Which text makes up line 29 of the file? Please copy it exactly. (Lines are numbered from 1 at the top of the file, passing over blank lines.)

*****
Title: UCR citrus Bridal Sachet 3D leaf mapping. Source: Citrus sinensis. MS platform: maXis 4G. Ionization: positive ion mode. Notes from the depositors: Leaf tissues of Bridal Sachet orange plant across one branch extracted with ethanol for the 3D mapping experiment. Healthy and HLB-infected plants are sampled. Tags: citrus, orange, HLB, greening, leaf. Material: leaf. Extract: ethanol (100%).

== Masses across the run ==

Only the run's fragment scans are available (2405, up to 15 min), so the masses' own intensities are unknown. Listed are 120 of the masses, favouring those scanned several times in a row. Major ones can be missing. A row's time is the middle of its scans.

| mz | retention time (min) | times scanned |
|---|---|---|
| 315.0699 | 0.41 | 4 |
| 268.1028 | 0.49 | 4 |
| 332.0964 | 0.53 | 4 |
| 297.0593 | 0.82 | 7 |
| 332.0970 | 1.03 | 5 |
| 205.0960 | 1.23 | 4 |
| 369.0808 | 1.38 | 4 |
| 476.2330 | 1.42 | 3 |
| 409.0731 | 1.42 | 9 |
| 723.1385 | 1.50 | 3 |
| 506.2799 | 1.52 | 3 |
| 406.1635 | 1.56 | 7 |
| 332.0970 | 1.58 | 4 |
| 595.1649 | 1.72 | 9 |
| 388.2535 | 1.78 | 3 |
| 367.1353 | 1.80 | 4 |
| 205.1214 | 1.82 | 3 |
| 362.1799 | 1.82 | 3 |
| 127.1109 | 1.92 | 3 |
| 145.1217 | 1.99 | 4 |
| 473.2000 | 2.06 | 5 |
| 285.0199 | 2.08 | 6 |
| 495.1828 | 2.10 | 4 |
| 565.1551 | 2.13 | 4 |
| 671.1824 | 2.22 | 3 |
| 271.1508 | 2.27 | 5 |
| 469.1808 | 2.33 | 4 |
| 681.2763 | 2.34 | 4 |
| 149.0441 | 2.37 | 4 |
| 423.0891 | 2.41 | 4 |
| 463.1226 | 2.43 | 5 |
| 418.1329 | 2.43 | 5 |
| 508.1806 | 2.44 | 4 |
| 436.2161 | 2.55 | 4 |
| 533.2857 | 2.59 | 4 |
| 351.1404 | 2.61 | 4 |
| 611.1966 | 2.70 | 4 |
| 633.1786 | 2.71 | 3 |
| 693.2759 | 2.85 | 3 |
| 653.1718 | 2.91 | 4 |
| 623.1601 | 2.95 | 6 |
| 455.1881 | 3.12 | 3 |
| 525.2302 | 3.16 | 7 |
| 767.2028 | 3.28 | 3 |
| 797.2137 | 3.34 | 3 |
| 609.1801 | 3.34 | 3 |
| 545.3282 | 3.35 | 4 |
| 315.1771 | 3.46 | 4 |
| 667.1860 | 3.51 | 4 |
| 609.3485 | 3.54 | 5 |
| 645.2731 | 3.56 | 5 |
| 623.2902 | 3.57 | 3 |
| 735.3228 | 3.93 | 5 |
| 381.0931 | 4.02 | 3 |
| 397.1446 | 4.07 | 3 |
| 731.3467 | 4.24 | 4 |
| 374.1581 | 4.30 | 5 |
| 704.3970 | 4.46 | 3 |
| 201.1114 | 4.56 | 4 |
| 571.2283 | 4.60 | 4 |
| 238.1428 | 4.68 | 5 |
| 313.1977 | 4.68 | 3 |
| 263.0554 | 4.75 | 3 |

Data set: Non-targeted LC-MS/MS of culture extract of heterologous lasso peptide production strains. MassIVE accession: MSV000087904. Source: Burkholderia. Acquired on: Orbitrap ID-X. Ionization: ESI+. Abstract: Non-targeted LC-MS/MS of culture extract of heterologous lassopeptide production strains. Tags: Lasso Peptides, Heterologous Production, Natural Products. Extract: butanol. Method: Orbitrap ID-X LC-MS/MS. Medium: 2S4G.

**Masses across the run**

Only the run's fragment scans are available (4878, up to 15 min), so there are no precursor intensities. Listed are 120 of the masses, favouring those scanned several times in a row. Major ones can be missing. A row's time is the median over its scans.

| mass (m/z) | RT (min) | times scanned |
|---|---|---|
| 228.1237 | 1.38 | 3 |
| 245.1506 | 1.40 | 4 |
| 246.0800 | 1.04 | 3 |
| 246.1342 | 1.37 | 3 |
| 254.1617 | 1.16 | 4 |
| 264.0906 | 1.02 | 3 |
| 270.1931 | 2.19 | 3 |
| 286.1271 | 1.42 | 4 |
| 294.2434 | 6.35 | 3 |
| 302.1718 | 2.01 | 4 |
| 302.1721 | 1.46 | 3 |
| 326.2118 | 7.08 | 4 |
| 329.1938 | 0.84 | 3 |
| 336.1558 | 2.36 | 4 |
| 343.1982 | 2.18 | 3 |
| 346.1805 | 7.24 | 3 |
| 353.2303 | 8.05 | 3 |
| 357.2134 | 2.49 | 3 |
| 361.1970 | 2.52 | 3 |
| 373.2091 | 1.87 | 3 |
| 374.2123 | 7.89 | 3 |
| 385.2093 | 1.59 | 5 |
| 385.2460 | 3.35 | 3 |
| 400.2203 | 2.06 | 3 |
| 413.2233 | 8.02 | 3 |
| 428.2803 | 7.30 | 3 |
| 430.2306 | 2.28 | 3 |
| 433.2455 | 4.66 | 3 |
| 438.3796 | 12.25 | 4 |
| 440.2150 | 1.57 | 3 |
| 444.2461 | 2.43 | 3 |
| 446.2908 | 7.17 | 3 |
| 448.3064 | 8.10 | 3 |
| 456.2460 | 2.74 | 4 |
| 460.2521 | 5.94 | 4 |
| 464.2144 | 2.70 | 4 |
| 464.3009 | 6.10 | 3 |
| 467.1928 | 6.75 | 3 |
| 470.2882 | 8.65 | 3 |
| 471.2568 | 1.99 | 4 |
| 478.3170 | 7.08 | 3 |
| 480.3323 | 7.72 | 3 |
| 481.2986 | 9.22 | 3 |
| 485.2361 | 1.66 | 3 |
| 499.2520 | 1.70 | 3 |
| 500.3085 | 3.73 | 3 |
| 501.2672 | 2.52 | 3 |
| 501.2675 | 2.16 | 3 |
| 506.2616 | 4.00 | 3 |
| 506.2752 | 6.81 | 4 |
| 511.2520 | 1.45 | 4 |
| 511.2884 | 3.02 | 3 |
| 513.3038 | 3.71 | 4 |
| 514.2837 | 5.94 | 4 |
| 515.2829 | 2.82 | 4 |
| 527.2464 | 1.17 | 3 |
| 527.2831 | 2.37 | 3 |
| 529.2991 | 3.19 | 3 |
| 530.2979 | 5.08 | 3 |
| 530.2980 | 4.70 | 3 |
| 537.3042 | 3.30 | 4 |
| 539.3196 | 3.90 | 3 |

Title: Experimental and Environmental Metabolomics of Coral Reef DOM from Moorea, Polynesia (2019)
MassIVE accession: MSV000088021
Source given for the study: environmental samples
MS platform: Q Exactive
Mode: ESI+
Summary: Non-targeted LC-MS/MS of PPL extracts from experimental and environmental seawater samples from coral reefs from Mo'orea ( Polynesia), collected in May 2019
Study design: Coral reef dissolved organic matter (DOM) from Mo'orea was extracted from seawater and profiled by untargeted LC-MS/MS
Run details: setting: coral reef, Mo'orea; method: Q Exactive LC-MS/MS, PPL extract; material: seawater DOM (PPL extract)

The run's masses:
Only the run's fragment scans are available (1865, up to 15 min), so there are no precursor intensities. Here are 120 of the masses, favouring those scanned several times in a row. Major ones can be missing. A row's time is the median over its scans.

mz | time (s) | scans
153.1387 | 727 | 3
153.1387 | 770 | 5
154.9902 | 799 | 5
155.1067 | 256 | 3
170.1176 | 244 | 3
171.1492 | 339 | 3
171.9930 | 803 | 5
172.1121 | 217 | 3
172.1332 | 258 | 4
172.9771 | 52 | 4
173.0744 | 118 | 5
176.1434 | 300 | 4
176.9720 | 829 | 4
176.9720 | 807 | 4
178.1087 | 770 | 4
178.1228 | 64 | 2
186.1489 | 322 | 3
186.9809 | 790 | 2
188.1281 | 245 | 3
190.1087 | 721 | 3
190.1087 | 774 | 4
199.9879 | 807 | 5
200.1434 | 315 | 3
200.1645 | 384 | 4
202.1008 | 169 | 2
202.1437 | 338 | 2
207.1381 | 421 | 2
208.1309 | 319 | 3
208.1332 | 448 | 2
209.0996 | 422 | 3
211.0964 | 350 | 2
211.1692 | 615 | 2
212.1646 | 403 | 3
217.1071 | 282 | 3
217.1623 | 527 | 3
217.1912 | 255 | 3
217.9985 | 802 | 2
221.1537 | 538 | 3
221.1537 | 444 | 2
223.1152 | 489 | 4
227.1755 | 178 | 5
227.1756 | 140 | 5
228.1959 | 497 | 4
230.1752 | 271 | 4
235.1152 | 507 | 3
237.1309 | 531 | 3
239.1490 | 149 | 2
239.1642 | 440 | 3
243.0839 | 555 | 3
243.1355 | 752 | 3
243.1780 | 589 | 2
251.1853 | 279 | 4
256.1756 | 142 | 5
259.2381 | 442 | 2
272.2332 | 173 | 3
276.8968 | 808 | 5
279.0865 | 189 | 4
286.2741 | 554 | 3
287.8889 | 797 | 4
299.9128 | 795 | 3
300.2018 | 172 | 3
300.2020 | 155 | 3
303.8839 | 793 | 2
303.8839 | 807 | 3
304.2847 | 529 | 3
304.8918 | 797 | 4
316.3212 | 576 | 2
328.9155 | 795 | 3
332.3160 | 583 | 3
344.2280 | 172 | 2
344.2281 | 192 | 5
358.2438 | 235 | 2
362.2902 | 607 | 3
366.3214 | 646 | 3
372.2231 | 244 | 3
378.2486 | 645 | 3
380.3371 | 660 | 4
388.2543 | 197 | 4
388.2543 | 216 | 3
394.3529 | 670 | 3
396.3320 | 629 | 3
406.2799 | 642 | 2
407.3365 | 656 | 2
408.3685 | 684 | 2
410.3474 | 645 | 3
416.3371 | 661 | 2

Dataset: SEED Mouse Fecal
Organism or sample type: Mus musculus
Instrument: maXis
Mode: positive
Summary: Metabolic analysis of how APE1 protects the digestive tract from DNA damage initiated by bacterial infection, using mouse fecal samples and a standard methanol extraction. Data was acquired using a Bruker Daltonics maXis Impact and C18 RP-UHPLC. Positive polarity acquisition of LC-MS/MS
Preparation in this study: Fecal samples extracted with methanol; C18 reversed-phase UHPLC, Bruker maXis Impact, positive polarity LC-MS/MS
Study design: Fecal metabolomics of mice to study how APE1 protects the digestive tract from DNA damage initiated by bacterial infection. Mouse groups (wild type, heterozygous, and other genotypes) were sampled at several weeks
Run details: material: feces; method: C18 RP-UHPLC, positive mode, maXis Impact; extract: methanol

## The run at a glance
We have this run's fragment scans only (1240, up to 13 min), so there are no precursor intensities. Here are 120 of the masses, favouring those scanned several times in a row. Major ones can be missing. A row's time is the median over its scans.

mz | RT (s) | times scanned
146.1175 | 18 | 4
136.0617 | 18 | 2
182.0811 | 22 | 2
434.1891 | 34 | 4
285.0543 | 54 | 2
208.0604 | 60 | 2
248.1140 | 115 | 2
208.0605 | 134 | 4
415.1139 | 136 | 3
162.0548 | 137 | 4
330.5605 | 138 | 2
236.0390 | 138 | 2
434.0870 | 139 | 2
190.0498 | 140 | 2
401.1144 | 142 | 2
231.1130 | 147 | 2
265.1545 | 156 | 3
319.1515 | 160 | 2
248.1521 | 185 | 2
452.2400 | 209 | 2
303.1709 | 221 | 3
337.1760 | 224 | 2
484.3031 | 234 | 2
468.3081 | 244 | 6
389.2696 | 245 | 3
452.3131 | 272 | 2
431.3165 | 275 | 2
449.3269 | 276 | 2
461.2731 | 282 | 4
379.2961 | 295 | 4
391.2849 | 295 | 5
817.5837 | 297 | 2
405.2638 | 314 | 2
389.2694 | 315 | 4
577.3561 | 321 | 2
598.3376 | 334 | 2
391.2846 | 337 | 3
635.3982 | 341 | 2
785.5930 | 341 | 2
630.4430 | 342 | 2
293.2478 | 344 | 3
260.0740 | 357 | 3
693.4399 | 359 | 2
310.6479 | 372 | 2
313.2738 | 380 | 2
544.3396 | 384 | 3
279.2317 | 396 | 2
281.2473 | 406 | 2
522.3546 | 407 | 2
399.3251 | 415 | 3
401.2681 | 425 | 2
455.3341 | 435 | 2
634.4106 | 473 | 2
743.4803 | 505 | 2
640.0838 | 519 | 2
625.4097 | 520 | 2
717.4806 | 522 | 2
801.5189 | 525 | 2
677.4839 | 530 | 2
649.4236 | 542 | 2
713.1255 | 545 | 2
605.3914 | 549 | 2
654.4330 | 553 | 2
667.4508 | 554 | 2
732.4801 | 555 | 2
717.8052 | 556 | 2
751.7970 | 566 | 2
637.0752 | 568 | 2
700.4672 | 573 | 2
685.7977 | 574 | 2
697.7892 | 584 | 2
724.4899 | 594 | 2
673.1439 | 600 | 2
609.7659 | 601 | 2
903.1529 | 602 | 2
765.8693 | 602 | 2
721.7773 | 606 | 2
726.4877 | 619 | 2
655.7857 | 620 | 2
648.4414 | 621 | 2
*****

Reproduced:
| 565.1551 | 2.13 | 4 |